One could argue that this one chemical reaction – the oxidation of materials under production of heat and or expansion – is – from the human perspective – nature’s most important chemical reaction. At least viewed from an economic standpoint.

Now what about those great German cars of the last 30 or so years with their magnificent engines?

Well, still something is still burned inside these machines and creates a combustion, which in turn pushes pistons. Gasoline in, a spark and off you go.

Still stone-age technology, albeit very much advanced and much more fancy.

But the Zeitgeist, and especially the limited resources of Mother Earth force us humans to find new ways to power and move our societies.

I would argue that these alternative energies are readily available. Many of them have for a long time, but needed advanced technologies to be harvested.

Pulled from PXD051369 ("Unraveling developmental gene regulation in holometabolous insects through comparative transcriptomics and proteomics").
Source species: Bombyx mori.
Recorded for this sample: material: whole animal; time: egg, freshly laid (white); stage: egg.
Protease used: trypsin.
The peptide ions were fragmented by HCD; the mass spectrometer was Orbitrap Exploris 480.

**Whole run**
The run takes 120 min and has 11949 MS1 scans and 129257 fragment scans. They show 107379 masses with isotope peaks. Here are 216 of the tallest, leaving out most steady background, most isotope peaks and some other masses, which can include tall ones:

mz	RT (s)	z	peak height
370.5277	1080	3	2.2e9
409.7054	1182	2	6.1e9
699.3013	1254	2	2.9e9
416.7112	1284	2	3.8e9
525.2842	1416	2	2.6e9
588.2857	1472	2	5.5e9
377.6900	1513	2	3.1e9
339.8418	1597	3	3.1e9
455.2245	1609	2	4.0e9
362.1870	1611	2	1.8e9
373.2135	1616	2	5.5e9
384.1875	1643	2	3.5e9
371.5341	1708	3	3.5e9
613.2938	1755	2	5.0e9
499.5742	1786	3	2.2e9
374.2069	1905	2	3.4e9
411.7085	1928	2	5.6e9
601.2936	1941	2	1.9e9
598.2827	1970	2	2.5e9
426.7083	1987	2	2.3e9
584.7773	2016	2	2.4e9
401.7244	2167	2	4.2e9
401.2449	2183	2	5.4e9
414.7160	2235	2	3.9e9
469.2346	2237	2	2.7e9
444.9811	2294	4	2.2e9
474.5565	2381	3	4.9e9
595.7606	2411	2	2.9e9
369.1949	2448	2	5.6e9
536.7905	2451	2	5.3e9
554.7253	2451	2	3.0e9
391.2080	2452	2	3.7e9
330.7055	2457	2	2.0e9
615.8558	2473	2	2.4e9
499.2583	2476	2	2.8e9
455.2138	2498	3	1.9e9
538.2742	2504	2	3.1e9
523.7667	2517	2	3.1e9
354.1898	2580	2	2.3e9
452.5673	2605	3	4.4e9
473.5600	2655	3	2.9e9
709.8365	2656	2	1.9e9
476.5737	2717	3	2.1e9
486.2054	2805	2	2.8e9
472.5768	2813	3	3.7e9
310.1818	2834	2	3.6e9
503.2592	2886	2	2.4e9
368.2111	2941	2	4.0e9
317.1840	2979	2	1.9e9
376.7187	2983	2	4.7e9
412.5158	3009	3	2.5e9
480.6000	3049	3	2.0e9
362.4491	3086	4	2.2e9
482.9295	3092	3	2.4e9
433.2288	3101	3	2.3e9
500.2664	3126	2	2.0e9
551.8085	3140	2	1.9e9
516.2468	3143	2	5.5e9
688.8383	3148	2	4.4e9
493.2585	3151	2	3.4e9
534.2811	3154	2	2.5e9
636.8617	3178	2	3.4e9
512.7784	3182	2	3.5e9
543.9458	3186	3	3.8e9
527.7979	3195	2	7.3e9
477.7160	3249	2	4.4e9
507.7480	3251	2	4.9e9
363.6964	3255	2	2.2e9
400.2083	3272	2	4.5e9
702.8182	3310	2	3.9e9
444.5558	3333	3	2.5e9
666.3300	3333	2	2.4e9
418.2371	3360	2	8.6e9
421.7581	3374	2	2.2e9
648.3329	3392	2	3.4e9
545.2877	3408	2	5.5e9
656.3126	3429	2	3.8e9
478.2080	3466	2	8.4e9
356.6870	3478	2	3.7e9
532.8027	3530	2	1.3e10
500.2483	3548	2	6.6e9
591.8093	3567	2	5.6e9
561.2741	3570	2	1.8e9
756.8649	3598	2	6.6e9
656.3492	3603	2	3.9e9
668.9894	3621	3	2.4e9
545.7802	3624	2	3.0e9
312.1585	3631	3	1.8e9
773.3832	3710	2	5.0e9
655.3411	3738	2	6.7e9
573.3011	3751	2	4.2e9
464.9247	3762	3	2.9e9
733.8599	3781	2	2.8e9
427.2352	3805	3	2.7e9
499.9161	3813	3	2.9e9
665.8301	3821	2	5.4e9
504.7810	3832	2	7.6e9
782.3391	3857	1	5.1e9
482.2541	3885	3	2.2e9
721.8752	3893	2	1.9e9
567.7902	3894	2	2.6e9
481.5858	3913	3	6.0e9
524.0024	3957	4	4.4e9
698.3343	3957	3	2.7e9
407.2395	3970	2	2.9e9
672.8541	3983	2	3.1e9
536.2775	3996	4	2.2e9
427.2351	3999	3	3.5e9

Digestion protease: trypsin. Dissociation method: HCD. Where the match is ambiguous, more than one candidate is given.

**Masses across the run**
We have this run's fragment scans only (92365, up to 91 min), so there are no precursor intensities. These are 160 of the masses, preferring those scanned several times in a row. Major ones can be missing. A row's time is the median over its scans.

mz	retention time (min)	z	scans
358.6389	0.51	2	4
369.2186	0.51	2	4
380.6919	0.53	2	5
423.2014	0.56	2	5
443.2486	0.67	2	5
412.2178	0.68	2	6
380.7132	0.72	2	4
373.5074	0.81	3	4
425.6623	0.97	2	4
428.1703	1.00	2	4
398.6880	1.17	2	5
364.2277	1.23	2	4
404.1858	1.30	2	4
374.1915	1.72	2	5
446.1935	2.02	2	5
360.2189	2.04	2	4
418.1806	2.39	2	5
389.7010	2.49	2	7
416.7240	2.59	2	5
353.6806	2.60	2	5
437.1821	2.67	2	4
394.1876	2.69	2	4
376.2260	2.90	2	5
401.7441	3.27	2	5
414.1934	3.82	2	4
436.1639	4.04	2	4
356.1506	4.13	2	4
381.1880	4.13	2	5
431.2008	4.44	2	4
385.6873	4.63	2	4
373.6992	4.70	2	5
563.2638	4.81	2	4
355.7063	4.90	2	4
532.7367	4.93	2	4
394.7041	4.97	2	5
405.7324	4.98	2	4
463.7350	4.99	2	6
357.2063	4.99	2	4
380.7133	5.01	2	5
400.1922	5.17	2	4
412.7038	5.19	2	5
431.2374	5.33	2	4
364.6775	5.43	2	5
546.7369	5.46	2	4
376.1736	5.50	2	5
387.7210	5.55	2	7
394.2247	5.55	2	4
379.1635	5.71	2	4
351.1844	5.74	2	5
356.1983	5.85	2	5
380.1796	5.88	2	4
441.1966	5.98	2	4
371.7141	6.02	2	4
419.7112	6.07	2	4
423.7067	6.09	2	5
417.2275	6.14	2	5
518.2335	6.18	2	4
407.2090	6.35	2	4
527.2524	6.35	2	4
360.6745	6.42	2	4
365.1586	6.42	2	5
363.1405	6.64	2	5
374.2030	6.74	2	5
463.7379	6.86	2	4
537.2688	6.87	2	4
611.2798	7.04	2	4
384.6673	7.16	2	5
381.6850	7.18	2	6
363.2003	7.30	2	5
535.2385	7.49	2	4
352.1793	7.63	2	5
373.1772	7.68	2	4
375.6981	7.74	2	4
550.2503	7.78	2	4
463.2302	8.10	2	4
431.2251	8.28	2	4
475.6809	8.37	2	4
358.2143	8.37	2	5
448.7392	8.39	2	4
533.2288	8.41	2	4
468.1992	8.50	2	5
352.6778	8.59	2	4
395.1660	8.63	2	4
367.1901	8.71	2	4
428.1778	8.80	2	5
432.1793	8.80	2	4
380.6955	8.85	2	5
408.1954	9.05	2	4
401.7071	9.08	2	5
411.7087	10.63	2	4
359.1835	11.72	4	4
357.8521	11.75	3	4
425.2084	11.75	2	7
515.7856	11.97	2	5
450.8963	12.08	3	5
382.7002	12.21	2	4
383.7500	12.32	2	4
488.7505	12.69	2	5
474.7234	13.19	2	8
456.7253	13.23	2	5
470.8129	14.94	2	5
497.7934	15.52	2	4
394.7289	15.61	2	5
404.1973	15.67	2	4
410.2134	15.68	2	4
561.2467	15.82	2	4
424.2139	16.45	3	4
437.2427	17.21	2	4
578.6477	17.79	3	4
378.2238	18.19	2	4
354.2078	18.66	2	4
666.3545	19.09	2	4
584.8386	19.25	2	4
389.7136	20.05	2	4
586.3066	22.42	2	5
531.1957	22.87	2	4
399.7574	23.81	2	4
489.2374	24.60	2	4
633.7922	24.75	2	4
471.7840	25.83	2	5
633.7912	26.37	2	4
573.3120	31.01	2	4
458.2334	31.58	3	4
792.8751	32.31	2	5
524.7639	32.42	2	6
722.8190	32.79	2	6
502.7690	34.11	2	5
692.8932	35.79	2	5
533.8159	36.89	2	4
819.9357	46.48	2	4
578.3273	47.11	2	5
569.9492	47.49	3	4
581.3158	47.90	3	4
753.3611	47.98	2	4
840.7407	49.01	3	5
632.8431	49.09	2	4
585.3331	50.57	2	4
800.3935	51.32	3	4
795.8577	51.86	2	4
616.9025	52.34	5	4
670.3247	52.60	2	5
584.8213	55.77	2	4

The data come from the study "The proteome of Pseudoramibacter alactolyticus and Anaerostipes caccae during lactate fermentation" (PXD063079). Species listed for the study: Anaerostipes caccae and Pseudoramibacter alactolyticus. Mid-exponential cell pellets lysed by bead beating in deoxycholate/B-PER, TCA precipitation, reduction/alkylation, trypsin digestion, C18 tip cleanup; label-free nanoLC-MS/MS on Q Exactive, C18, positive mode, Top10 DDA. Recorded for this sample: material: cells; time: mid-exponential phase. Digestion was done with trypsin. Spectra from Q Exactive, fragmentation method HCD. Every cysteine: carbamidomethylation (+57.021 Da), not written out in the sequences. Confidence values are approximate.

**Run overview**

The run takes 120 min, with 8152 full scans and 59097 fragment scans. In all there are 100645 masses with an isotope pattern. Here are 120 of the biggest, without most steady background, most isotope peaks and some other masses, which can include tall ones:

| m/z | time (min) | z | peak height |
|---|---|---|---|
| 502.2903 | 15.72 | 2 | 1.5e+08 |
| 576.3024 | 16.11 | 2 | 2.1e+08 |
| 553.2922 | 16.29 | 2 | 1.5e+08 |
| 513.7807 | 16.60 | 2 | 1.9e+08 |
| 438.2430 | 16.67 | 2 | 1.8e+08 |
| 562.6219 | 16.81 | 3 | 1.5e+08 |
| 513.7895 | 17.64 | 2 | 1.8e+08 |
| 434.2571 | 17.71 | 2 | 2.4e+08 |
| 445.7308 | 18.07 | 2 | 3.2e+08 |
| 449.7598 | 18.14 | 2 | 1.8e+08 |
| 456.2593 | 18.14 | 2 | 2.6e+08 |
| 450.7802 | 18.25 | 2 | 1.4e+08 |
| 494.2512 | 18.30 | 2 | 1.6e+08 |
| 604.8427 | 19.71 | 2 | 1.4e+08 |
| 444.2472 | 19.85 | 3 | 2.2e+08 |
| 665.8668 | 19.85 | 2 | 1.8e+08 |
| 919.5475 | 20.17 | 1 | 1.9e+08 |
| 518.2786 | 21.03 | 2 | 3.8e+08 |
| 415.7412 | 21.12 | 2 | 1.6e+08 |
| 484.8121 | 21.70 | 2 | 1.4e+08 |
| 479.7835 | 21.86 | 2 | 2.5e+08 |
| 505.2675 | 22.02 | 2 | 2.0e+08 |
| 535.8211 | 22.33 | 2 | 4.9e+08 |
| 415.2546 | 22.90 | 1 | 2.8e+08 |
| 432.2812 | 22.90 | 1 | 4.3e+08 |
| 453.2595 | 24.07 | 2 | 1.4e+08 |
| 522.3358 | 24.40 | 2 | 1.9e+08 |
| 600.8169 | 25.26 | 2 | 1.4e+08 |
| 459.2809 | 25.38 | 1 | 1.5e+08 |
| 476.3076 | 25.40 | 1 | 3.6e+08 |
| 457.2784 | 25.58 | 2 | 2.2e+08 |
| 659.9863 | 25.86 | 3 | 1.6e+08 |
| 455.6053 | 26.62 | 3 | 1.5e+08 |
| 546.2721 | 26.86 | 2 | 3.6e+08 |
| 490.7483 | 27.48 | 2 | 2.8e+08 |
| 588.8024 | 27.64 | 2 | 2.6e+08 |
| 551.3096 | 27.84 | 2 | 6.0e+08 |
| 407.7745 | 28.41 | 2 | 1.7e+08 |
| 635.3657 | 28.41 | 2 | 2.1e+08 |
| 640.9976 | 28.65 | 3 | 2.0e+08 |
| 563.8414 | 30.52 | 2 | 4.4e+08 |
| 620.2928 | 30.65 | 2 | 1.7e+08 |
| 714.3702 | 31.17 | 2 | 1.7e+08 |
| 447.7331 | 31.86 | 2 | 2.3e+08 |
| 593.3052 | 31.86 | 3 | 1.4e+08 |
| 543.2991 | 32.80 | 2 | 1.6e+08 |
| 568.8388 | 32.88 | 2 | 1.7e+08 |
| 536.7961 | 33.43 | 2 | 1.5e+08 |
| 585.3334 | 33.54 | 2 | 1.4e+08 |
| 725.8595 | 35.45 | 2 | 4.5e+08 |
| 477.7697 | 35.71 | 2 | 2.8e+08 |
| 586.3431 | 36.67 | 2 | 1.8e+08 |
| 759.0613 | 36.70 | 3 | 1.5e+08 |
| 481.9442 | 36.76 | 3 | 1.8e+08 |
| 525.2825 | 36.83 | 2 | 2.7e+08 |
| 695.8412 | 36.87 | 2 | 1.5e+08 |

Alternative Energy: The Future is here

What is Alternative Energy?

So lets’ begin with the question of “What is alternative energy?” In the end energy is defined as a force being able to have an effect in this seemingly Newtonian world.

Definition of Alternative Energy

At least that is the kind of energy that our human daily lives are interested in: How to heat my home and get from A to B.

Bur for me there are more alternative energy sources than normally listed on websites dealing with this topic. I would argue that we also look at energies that come and go beyond our 3D, Newtonian world:

  • What about Magnetics?
  • What about gravitational energy?

To the best of my knowledge, both forces defy the “set in stone” laws of thermodynamics… they do not deplete. Otherwise Pluto would long have left or solar system and our Earth also would be uninhabitable, having left the perfect orbit around our sun.

So to me alternative energy consists of anything we can use directly or indirectly use to heat our homes or get us from A to B. We are looking here for alternatives to the burning of fossil fuels or trees.